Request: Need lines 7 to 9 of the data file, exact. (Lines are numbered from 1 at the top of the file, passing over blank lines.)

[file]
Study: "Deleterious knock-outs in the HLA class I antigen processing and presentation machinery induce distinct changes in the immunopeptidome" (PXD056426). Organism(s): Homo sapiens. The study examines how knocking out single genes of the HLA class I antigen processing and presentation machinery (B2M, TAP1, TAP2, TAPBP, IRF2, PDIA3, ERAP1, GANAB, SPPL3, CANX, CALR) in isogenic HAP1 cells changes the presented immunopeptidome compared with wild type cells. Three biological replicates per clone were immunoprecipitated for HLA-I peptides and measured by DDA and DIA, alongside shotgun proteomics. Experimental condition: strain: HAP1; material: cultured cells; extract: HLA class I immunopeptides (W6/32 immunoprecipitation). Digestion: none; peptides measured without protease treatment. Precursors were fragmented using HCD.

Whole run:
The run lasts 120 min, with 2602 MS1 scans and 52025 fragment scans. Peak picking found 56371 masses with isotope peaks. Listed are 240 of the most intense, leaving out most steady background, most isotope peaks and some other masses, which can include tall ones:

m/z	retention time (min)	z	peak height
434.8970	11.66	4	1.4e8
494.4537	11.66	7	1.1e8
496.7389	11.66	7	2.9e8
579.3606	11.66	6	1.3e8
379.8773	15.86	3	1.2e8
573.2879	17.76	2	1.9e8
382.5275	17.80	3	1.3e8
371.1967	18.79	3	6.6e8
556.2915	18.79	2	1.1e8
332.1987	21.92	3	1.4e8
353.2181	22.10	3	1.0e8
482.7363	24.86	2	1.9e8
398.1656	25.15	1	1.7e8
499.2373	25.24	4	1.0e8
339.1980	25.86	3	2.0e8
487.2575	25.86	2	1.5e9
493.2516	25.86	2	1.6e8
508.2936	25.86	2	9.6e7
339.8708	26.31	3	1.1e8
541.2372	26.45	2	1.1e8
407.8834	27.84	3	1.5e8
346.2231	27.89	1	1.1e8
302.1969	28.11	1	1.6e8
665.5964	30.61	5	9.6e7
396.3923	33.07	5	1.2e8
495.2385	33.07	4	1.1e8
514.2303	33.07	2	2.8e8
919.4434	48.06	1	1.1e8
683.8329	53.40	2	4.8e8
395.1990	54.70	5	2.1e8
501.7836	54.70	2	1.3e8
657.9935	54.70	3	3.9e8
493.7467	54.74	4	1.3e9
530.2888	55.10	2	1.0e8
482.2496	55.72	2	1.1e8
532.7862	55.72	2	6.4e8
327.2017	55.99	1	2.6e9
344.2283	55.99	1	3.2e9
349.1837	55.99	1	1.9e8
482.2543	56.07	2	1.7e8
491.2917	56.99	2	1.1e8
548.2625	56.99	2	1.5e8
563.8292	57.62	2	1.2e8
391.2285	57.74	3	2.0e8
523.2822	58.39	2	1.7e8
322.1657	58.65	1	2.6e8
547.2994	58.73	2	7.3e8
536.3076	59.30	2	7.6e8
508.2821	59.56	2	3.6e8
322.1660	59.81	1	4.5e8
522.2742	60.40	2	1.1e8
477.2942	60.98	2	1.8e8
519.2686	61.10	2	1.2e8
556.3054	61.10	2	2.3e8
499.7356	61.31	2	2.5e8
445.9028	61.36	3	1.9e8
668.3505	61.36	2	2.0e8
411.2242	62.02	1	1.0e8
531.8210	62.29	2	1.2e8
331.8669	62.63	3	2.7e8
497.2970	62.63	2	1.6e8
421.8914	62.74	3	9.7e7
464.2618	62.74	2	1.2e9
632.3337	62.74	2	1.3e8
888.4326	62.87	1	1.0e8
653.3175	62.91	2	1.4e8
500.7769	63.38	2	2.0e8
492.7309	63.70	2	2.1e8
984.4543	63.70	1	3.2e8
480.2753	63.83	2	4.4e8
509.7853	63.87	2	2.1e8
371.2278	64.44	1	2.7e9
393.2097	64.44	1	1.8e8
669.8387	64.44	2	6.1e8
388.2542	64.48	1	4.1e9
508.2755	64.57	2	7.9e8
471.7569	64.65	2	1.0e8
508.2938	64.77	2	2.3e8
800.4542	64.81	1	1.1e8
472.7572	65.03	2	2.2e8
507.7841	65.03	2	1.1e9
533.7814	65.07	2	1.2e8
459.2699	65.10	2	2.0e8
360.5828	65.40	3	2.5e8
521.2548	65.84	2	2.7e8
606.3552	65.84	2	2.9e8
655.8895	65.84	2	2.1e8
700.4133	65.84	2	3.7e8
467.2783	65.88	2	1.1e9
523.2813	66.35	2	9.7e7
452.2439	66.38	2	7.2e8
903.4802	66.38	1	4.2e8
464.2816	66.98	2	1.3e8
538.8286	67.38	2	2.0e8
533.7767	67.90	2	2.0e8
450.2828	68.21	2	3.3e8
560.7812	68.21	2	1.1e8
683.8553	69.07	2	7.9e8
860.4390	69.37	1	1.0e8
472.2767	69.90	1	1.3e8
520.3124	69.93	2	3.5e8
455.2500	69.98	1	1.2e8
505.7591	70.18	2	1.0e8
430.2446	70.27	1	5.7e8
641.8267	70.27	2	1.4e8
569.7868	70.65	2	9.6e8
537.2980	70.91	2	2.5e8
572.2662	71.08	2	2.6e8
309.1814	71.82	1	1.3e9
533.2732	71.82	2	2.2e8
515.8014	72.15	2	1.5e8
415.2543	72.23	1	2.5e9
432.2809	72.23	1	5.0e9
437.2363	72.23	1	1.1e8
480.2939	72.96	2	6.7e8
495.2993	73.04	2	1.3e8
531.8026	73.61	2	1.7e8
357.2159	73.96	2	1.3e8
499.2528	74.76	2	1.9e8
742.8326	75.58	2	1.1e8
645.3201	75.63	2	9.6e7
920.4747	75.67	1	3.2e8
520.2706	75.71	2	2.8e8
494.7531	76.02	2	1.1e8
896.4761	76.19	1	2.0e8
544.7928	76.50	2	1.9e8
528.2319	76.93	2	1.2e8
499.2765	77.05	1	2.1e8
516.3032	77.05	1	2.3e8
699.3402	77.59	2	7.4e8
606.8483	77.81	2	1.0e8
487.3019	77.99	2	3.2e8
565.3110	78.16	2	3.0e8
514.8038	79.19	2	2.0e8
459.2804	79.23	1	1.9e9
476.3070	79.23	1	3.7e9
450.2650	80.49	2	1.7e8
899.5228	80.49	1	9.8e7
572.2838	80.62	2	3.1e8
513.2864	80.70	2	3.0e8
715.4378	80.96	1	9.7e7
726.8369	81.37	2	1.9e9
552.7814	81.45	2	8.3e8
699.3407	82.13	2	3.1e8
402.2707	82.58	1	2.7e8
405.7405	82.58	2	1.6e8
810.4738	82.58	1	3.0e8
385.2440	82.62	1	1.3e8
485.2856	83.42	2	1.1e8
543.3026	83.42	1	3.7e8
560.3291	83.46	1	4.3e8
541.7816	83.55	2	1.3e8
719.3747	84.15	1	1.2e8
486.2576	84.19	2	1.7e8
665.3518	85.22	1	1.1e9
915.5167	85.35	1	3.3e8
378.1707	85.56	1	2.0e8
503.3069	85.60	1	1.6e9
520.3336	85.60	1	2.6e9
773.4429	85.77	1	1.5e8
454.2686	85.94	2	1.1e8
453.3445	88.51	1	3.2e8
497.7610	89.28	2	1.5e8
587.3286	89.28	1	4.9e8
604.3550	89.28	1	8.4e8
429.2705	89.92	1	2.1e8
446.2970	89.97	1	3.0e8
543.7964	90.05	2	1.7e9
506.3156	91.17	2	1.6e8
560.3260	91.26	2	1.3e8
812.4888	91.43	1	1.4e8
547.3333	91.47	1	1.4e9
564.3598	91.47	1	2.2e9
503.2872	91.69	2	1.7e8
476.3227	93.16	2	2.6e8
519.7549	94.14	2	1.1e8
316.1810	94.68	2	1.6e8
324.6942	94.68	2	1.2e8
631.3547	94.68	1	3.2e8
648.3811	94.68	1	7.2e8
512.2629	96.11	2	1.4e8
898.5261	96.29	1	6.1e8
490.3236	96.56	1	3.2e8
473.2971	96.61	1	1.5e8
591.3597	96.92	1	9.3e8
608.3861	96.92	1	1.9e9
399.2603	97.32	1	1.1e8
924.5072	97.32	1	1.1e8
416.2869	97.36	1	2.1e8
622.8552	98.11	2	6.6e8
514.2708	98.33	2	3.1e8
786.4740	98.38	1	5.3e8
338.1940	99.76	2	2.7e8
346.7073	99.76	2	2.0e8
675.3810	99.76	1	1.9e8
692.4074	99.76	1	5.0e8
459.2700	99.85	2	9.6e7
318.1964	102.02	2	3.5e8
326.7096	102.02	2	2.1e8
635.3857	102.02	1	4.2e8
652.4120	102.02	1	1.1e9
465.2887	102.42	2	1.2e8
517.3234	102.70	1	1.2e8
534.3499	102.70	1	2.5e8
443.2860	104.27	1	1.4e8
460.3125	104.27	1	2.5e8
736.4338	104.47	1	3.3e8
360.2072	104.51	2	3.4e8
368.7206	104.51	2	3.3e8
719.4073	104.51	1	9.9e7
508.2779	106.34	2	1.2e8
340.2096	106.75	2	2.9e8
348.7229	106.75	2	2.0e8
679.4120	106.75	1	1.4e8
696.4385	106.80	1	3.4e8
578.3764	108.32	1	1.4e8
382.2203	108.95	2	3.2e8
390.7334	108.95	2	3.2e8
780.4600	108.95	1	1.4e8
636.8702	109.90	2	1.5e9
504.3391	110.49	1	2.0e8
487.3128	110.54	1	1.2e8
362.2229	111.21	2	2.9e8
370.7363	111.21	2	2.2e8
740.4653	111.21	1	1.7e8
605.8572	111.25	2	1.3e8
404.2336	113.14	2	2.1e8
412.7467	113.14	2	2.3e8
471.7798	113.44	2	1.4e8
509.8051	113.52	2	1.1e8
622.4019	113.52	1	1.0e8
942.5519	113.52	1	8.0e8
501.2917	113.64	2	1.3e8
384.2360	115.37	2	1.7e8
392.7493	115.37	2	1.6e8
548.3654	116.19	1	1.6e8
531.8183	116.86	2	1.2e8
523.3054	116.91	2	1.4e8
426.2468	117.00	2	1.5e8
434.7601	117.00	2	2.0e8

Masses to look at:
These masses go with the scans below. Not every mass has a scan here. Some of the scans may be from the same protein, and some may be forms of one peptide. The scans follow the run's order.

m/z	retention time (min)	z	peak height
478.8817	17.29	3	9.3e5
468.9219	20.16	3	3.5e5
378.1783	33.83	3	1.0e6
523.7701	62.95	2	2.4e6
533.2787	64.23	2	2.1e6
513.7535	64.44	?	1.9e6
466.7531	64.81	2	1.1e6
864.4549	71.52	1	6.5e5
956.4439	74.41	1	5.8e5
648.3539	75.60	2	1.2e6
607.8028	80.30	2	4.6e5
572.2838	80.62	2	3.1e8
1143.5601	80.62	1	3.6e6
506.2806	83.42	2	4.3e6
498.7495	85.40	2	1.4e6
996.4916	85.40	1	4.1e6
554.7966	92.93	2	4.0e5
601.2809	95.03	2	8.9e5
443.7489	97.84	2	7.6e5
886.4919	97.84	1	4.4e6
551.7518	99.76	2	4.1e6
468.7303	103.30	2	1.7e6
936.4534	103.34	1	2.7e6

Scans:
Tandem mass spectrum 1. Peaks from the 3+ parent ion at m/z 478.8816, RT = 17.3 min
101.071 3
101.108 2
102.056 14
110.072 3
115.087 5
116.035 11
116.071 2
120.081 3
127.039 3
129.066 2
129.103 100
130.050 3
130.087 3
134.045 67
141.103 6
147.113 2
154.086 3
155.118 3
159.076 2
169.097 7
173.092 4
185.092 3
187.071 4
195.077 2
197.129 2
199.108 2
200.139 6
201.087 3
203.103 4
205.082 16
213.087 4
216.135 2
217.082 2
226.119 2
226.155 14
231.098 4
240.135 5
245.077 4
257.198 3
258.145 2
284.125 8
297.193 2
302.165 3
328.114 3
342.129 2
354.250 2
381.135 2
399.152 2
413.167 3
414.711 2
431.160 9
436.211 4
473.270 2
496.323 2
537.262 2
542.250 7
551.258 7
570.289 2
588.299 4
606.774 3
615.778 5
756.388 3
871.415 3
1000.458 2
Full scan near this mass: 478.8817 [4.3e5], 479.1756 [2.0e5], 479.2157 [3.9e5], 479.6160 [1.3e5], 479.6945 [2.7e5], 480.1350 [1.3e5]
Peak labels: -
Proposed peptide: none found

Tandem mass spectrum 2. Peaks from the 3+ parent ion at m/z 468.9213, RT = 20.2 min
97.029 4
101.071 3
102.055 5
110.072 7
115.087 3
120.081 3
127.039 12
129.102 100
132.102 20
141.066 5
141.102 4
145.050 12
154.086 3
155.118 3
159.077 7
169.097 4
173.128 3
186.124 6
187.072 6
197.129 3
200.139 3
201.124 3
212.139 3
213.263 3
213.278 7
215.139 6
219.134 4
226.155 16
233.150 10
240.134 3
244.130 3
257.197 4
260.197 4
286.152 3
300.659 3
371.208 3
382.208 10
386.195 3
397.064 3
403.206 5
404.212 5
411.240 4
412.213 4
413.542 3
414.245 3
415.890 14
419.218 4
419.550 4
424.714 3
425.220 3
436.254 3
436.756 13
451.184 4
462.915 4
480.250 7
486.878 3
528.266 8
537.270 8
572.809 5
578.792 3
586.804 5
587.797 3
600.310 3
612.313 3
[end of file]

496.7389	11.66	7	2.9e8
579.3606	11.66	6	1.3e8
379.8773	15.86	3	1.2e8